A pioneering transgender activist in Pakistan continues her fight for change in her country.
Jannat Ali—who describes herself as an “artivist”— is the executive director of Track T, a trans rights organization that is based in Lahore, the country’s second largest city that is the capital of Punjab province.
Track T in December 2018 organized Pakistan’s first-ever trans Pride march that drew nearly 500 people. A law that permits trans people to legally change the gender on their national ID cards and other official documents, allows them to vote and bans discrimination based on gender identity in employment, health care, education and on public transportation took effect earlier that year.
“That was an opportunity (for people) to celebrate their real true identities,” Ali told the Washington Blade on Aug. 19 during a telephone interview from Copenhagen, Denmark, where she was attending WorldPride 2021. “People were shaking hands because we did it so beautifully.”
Ali in March launched “Journey with Jannat”, an “inclusive infotainment show” with episodes on Instagram and YouTube. She is the first openly trans person to host her own program in Pakistan.
Ali in 2018 traveled to D.C. to participate in the Human Rights Campaign’s annual Global Innovative Advocacy Summit. Track-T last year received a $5,000 HRC grant.
“They changed my life,” Ali told the Blade, referring to HRC. “They helped me to fulfill my dreams in my life and make me be able to share my work.”
Pakistan’s Supreme Court in 2009 ruled in favor of recognizing trans people as a third gender on identity cards. The Pakistani government in July opened the country’s first school for trans people.
Section 377 of Pakistan’s colonial-era penal code that criminalizes consensual same-sex sexual relations remains in place. Ali told the Blade that implementation of the 2018 trans rights law— especially in the country’s tribal areas along the border with Afghanistan and in rural Pakistan — remains a problem.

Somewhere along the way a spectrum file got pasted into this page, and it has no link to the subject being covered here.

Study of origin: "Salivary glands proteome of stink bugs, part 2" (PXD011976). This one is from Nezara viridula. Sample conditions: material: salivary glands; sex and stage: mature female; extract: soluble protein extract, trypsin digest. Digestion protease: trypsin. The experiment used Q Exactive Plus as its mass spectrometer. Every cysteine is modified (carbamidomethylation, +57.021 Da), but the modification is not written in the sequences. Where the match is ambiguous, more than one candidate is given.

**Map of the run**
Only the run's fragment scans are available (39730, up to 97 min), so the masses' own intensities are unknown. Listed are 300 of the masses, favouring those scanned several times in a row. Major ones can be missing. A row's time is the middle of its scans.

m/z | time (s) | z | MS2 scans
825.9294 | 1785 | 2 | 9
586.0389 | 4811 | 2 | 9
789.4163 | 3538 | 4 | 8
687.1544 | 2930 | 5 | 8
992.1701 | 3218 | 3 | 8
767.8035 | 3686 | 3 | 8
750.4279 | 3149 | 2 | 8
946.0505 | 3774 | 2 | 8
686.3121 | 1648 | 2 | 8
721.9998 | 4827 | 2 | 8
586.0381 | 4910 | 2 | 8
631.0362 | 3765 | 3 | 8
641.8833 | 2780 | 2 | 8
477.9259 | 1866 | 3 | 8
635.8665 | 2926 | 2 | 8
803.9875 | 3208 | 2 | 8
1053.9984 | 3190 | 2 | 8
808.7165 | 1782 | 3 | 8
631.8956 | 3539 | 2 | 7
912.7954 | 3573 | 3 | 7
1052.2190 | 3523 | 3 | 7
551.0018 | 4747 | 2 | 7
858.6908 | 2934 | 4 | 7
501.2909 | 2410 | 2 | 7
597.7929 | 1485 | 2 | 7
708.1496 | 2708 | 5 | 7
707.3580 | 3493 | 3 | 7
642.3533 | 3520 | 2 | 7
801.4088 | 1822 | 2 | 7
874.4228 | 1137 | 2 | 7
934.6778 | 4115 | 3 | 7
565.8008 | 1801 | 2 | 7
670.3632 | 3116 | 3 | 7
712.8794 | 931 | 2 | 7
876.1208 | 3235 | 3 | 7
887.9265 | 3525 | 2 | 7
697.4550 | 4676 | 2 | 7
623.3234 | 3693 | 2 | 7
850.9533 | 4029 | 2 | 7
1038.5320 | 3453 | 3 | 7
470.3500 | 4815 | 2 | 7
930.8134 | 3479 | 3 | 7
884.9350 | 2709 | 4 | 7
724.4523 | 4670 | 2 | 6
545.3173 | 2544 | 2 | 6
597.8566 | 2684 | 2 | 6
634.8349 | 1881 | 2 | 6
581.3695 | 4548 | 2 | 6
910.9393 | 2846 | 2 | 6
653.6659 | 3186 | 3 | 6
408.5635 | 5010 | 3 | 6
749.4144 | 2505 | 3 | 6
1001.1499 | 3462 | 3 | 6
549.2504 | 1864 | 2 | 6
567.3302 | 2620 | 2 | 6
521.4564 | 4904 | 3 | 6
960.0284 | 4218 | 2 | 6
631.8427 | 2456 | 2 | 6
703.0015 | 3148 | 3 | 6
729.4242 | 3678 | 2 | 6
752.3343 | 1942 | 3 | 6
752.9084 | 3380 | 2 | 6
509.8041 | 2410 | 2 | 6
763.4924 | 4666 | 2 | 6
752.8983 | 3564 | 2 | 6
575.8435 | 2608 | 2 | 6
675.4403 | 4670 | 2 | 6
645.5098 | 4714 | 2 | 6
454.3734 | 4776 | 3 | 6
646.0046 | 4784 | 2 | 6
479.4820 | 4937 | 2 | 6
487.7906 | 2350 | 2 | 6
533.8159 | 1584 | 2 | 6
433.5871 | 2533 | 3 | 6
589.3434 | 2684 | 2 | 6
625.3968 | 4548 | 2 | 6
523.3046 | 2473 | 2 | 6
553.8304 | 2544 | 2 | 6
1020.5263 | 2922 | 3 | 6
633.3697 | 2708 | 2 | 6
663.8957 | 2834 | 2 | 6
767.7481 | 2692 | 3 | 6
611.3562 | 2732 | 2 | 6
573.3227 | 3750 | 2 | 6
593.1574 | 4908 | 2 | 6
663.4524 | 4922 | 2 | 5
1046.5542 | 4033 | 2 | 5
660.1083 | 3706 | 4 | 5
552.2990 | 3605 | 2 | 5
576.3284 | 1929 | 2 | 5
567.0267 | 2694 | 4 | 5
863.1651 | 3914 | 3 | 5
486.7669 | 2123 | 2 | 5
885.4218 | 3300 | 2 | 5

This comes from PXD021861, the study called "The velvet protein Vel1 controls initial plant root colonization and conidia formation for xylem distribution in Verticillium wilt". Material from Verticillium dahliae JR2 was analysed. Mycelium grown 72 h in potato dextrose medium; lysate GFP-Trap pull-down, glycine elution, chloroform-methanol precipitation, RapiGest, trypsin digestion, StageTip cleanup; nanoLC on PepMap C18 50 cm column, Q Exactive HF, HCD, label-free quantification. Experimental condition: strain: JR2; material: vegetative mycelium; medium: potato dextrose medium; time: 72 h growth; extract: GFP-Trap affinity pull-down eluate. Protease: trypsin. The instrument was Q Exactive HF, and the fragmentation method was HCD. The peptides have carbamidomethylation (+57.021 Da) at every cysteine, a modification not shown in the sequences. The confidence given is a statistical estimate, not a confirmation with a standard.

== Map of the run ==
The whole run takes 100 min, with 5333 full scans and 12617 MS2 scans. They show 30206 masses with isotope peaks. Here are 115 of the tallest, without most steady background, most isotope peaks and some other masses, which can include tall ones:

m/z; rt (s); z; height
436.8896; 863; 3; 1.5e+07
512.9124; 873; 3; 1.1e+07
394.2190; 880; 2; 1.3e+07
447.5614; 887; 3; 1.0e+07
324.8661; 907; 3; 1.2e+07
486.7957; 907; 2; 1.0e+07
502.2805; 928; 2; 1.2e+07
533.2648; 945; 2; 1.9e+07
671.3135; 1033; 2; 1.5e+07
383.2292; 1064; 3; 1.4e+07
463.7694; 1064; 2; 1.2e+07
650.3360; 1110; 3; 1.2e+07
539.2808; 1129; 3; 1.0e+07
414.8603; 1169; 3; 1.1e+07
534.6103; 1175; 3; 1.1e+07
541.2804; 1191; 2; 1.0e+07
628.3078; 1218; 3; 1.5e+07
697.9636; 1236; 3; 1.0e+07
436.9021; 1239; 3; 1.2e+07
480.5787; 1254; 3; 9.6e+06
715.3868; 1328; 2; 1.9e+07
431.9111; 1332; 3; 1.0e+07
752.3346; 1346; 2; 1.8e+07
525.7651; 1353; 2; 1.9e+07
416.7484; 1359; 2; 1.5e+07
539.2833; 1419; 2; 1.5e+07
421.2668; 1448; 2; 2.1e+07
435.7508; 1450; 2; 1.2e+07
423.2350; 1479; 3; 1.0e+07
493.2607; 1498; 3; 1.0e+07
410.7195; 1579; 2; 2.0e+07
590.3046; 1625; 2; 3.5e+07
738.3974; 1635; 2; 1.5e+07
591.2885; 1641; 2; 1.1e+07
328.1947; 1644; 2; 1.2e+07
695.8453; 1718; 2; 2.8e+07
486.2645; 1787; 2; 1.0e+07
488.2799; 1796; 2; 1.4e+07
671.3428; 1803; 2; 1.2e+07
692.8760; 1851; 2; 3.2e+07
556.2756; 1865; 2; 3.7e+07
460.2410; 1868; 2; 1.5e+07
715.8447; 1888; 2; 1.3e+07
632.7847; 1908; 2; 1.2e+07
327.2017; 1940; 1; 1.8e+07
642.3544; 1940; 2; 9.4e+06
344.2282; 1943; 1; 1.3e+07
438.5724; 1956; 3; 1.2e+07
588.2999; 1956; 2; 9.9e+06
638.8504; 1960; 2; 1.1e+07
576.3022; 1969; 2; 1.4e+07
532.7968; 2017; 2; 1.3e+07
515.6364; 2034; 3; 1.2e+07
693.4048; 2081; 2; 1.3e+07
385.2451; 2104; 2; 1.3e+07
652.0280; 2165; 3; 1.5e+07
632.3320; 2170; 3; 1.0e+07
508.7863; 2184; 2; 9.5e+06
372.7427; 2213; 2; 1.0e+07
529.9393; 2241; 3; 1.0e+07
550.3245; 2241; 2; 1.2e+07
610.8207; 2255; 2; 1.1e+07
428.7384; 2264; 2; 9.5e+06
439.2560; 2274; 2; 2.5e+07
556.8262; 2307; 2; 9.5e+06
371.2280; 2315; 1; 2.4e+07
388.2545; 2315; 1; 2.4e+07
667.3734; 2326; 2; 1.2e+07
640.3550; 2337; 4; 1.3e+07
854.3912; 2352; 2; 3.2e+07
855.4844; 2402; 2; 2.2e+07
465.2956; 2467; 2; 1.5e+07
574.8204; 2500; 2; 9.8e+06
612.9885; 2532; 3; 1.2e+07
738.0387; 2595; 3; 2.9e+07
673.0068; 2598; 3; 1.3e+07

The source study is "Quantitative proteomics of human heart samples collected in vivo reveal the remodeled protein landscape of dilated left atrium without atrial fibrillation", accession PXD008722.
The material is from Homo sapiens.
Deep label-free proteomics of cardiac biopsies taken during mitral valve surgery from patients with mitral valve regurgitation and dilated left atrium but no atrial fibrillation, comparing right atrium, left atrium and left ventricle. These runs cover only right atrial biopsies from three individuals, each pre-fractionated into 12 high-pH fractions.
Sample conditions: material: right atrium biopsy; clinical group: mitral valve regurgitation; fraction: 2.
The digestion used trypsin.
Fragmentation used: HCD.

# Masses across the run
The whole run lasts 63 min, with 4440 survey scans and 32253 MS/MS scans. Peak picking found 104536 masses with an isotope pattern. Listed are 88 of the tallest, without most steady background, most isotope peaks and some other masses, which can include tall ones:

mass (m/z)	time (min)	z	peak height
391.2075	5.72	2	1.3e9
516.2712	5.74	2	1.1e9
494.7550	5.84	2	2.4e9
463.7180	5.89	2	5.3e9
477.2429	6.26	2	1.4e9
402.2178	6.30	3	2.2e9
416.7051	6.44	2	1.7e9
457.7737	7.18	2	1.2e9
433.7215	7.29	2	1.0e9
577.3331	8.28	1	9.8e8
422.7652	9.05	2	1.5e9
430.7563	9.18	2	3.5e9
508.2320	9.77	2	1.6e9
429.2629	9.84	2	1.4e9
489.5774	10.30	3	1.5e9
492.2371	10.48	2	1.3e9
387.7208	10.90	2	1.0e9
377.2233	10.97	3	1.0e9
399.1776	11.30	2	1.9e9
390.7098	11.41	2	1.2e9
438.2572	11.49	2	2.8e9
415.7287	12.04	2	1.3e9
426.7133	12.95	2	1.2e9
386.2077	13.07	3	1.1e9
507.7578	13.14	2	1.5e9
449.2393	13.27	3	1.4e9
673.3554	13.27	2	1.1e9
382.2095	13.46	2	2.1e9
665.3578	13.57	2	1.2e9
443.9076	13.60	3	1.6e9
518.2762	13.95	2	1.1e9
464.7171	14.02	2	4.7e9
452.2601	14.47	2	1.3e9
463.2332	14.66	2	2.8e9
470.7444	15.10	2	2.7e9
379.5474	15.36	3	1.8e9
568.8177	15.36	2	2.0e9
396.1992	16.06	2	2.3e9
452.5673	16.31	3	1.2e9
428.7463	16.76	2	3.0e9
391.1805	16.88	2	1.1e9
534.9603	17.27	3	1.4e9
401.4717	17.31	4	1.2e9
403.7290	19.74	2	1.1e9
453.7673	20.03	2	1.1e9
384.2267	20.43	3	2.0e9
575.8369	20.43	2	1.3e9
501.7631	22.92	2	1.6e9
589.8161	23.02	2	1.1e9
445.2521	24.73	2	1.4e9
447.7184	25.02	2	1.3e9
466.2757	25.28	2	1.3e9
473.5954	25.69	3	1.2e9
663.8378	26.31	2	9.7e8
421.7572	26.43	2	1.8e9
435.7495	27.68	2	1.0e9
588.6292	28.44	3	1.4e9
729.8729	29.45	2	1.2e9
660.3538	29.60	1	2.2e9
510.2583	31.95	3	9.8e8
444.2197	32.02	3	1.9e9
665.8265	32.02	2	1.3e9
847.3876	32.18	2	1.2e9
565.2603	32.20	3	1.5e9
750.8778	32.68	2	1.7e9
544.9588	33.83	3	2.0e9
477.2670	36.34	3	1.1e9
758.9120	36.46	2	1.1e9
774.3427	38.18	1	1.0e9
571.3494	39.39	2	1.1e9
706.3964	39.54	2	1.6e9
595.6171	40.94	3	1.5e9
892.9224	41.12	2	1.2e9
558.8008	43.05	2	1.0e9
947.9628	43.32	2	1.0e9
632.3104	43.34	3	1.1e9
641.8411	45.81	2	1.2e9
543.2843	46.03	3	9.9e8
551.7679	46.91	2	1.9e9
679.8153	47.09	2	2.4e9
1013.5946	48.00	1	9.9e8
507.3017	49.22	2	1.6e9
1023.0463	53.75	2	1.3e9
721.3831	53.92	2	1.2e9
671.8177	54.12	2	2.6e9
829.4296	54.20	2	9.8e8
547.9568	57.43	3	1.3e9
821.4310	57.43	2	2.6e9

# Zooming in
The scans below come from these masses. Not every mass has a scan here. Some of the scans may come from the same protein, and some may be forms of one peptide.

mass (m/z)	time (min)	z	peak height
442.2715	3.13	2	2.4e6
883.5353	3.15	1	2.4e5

“The government doesn’t (make it a) priority,” she said. “It’s a responsibility of other provinces to adopt or to amend it and present their bill in their own provinces.”
Ali said violence based on gender identity remains prevalent in these areas.
Alisha, a trans activist who worked with Trans Action in Peshawar, a city in Khyber Pakhtunkwa province that borders Afghanistan, died in 2016 after a man who reportedly raped her shot her several times.
Activists said staff at a local hospital delayed treatment because she was trans. The province’s then-governor ordered personnel to place Alisha in a private room, but she died a short time later.
“We are thankful to the governor,” a local activist told the Blade after Alisha’s death. “This was the first time that a government executive showed support.”
Taliban regaining control of Afghanistan ‘really sad’
Ali spoke with the Blade four days after the Taliban entered Kabul, the Afghan capital, and regained control of the country.
A Taliban judge in July said the group would once again execute gay men if it were to return to power in Afghanistan.
Some of the 50 Afghan human rights activists who Taylor Hirschberg, a researcher at the Columbia Mailman School of Public Health who is also a Hearst Foundation scholar, has been able to help leave the country are LGBTQ since. The Toronto-based Rainbow Railroad and Immigration Equality are among the other groups that have continued their efforts to evacuate LGBTQ Afghans since American troops completed their withdrawal from the country on Aug. 30.
“I was really worried,” Ali told the Blade when asked about the plight of LGBTQ Afghans in Afghanistan after the Taliban regained control of the country. “I was really sad.”